In collaboration with two other designers, I led the design of the onboarding flow, co-led the user research, and created the product video.
User interface specification
High fidelity prototype
A mobile application that empowers people to manage their menopause experience through personalized data visualizations, curated content, and lifestyle tips.
Advised by Smashing Ideas and Etsy.
Menopause affects half of the world’s population; it can cause hot flashes, insomnia, weight fluctuations, and other uncomfortable experiences, and these biological changes can last for up to ten years. Menopause also occurs at a time where people are experiencing life changes such as children moving out of their homes to loved ones requiring end-of-life care. Amidst all of these changes, menopause is a frequently stereotyped, sensitive, and taboo topic, which has rendered it relatively under-supported in today’s society.
Menopause occurs when a person has stopped menstruating for 12 consecutive months. It is a normal and natural transition that people typically go through in their early 50s. By medicalizing menopause, we generalize the experience and create an expectation that treatment is needed. Like puberty, menopause is a natural transition that varies among people.
Because we consider menopause a natural phase of life, we avoid using the word “symptoms” and use “signals" instead, as in a signal from your body.
Vera helps you learn about your menopause experience through data visualization, personalized resources, and lifestyle tips. By building your body literacy, you can make better informed decisions about your unique menopause experience.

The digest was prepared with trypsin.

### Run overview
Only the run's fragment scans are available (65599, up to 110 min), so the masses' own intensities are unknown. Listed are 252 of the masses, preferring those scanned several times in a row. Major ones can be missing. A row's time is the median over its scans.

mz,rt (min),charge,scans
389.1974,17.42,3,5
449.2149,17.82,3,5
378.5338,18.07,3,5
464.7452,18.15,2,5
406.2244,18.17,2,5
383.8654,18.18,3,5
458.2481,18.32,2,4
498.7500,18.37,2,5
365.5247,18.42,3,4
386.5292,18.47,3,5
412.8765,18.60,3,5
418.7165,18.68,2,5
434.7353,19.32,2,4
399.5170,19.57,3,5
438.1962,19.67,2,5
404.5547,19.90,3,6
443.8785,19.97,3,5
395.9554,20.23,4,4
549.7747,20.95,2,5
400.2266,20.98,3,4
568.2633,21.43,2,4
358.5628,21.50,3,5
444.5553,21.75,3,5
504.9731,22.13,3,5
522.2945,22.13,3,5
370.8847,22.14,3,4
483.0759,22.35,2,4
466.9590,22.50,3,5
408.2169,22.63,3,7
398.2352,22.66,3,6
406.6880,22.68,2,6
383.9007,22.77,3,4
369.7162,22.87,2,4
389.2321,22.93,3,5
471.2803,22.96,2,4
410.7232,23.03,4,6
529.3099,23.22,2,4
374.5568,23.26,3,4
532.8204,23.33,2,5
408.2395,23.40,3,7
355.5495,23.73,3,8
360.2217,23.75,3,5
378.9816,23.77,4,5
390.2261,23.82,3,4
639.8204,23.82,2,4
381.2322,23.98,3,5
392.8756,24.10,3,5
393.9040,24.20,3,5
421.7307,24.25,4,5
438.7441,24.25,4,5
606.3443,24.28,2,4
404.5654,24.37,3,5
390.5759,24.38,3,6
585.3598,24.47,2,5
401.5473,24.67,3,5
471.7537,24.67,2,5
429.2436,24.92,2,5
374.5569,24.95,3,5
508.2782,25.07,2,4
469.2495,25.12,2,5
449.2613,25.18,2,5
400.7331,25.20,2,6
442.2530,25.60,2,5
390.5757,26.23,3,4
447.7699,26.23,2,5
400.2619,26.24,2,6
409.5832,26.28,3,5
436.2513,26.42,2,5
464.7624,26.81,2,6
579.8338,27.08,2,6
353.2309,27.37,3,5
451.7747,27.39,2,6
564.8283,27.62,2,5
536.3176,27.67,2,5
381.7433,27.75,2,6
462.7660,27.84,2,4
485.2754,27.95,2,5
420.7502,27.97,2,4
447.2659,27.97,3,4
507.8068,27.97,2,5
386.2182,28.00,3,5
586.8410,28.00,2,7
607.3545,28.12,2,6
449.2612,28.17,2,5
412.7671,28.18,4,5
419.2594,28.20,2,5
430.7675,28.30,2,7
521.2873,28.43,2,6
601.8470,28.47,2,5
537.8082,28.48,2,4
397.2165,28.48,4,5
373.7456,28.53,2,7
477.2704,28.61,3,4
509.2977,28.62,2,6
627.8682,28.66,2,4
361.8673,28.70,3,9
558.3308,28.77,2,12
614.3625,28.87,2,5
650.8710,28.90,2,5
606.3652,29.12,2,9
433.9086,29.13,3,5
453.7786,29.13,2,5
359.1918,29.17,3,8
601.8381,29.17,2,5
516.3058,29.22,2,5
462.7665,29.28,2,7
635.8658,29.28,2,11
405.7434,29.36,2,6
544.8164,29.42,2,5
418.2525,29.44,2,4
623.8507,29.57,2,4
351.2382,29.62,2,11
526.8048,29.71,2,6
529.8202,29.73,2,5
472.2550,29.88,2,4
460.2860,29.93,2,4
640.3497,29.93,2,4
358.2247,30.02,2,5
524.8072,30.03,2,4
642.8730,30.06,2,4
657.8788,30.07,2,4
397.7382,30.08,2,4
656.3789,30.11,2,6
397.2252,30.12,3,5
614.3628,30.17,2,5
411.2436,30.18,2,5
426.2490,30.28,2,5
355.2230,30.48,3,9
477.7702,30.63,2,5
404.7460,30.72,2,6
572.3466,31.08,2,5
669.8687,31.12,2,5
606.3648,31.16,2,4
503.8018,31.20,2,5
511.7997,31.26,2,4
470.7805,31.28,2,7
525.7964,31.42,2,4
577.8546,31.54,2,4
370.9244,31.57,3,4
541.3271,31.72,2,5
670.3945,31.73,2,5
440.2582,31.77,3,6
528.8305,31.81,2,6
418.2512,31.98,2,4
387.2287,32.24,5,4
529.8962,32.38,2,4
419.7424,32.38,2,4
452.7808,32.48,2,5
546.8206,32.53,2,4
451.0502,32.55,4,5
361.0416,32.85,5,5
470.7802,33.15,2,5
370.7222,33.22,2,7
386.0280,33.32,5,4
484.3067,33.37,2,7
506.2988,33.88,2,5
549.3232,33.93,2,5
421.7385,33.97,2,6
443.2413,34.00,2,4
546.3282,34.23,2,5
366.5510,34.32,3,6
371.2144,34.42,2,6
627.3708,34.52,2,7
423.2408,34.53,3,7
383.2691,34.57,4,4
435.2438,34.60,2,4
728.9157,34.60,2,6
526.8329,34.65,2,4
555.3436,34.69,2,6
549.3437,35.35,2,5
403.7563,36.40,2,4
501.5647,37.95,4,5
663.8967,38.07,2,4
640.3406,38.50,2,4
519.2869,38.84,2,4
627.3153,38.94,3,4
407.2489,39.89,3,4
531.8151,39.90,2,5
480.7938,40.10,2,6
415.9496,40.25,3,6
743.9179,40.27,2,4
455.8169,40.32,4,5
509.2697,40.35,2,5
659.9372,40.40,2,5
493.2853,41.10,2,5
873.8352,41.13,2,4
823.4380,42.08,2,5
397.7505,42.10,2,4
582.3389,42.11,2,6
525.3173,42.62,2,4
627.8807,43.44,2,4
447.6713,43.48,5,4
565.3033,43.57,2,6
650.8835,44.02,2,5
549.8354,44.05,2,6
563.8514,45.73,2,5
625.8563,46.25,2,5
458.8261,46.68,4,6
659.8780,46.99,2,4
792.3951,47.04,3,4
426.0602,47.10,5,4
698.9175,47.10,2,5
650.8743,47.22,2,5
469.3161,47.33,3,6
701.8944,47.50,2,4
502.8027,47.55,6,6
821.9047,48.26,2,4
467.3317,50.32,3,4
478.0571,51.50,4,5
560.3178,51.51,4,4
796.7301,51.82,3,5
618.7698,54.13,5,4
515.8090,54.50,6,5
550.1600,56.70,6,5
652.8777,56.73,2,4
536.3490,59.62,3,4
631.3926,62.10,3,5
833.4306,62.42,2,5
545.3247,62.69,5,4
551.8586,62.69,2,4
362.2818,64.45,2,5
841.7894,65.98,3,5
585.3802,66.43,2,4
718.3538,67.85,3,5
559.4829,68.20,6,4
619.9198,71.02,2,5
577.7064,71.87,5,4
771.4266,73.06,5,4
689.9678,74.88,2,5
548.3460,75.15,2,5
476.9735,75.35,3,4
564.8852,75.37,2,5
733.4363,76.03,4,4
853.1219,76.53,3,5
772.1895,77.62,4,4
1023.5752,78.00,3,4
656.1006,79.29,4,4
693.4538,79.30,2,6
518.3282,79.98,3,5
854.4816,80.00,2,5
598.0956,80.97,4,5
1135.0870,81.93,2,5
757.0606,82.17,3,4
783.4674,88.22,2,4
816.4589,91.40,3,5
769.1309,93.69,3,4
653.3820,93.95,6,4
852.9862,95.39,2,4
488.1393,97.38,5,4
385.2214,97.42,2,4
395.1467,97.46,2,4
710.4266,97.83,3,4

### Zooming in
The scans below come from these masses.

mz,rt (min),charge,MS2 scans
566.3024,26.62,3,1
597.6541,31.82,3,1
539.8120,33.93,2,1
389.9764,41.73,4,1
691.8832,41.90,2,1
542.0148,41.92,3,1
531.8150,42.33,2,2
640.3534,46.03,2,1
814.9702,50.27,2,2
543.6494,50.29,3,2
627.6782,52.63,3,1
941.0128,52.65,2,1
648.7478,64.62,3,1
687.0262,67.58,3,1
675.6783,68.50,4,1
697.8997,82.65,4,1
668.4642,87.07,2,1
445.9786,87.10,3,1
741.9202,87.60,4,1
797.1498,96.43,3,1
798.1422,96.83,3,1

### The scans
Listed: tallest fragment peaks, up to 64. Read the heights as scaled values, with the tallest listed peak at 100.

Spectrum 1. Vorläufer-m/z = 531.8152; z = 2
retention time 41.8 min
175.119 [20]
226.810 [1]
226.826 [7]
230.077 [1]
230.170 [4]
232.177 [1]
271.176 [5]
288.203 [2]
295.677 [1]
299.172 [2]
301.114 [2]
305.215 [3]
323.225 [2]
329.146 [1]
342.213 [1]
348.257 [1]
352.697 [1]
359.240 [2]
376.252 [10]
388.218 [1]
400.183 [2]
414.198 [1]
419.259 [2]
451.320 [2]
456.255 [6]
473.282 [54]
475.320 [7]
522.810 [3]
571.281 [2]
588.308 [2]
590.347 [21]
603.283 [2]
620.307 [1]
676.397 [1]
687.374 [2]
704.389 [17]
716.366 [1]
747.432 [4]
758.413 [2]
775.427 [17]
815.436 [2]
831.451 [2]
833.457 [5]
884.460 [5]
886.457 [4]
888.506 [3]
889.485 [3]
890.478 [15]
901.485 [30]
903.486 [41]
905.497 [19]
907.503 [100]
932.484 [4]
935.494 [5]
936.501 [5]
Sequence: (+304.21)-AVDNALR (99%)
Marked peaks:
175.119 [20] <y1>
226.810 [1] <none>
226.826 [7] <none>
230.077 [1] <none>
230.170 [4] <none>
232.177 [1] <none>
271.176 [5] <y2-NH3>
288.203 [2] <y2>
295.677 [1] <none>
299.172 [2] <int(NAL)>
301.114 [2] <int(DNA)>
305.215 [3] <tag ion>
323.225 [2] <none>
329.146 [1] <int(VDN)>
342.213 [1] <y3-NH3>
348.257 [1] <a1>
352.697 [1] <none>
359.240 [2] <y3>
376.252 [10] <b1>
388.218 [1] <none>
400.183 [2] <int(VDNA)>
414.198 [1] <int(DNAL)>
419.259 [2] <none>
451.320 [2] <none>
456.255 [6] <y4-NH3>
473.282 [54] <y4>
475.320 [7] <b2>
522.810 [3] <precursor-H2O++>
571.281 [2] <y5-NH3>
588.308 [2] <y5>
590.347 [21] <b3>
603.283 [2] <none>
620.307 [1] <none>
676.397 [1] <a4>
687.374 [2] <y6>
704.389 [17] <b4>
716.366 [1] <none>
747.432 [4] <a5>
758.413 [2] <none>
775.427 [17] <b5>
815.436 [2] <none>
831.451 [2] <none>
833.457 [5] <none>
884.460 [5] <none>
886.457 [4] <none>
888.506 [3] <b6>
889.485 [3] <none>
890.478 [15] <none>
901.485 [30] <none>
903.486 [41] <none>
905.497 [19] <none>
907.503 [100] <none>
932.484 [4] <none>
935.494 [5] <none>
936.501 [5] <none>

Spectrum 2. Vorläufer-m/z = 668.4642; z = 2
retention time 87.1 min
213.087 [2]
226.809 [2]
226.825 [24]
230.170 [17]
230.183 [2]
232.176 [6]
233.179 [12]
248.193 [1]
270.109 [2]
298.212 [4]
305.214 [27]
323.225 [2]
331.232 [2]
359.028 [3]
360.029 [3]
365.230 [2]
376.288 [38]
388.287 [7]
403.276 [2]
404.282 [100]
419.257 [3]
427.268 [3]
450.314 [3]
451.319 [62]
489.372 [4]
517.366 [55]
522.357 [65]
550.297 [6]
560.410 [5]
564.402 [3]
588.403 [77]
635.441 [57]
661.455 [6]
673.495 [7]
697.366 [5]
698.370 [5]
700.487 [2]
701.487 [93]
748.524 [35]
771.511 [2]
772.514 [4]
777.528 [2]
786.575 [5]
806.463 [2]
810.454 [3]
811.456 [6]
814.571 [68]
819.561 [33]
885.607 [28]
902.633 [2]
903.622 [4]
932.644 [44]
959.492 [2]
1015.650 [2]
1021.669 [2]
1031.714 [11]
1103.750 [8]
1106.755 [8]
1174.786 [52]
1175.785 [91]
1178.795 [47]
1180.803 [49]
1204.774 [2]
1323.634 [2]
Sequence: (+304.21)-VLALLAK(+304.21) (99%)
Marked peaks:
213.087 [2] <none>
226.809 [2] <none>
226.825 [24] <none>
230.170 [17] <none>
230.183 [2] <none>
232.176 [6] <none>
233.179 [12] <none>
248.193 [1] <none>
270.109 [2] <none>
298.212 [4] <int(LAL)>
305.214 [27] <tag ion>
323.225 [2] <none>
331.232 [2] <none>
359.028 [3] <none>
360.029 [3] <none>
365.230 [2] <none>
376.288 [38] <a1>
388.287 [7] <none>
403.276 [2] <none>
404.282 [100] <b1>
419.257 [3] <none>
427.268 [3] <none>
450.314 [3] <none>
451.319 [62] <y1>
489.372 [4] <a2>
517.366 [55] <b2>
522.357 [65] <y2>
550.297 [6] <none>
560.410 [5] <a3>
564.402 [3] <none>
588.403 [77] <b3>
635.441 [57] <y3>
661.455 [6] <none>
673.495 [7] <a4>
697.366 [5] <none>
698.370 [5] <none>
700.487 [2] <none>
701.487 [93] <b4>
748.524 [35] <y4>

Track menopausal signals and other metrics to manage your biological changes and externalize what is happening to you.
Explore data visualizations to review, compare, and predict your menopause timeline.
Discover tips, articles, or facts that are relevant to your menopause experience through a personalized news feed.
Complete short questionnaires to capture your lifestyle and go beyond what can be tracked day-to-day.
We interviewed experts from various fields to better understand menopause from different cultural, medical, and historical perspectives.
For our semi-structured interviews, we spoke with six people experiencing menopause. We wanted to gain an understanding of their menopausal experience and how it has impacted their lives; from work to relationships to self-image.
Building upon what we heard about people’s personal experiences, we now wanted to harness the collective mindset of menopausal people. In order to accomplish this, we held a participatory workshop with eight people.
Before the workshop, we didn’t have a clear audience yet. We didn’t know if we wanted to focus on people with menopause, premenopausal people, or secondary groups that are impacted by menopause.
Unexpectedly, we found the answer during our workshop’s prioritization activity. During the activity, we learned that on an individual level people wanted their signals alleviated, while on a collective level they felt that the menopausal community could benefit from more support. Because of this observation, we felt that there were richer design opportunities with people experiencing menopause because signals directly and indirectly affected them.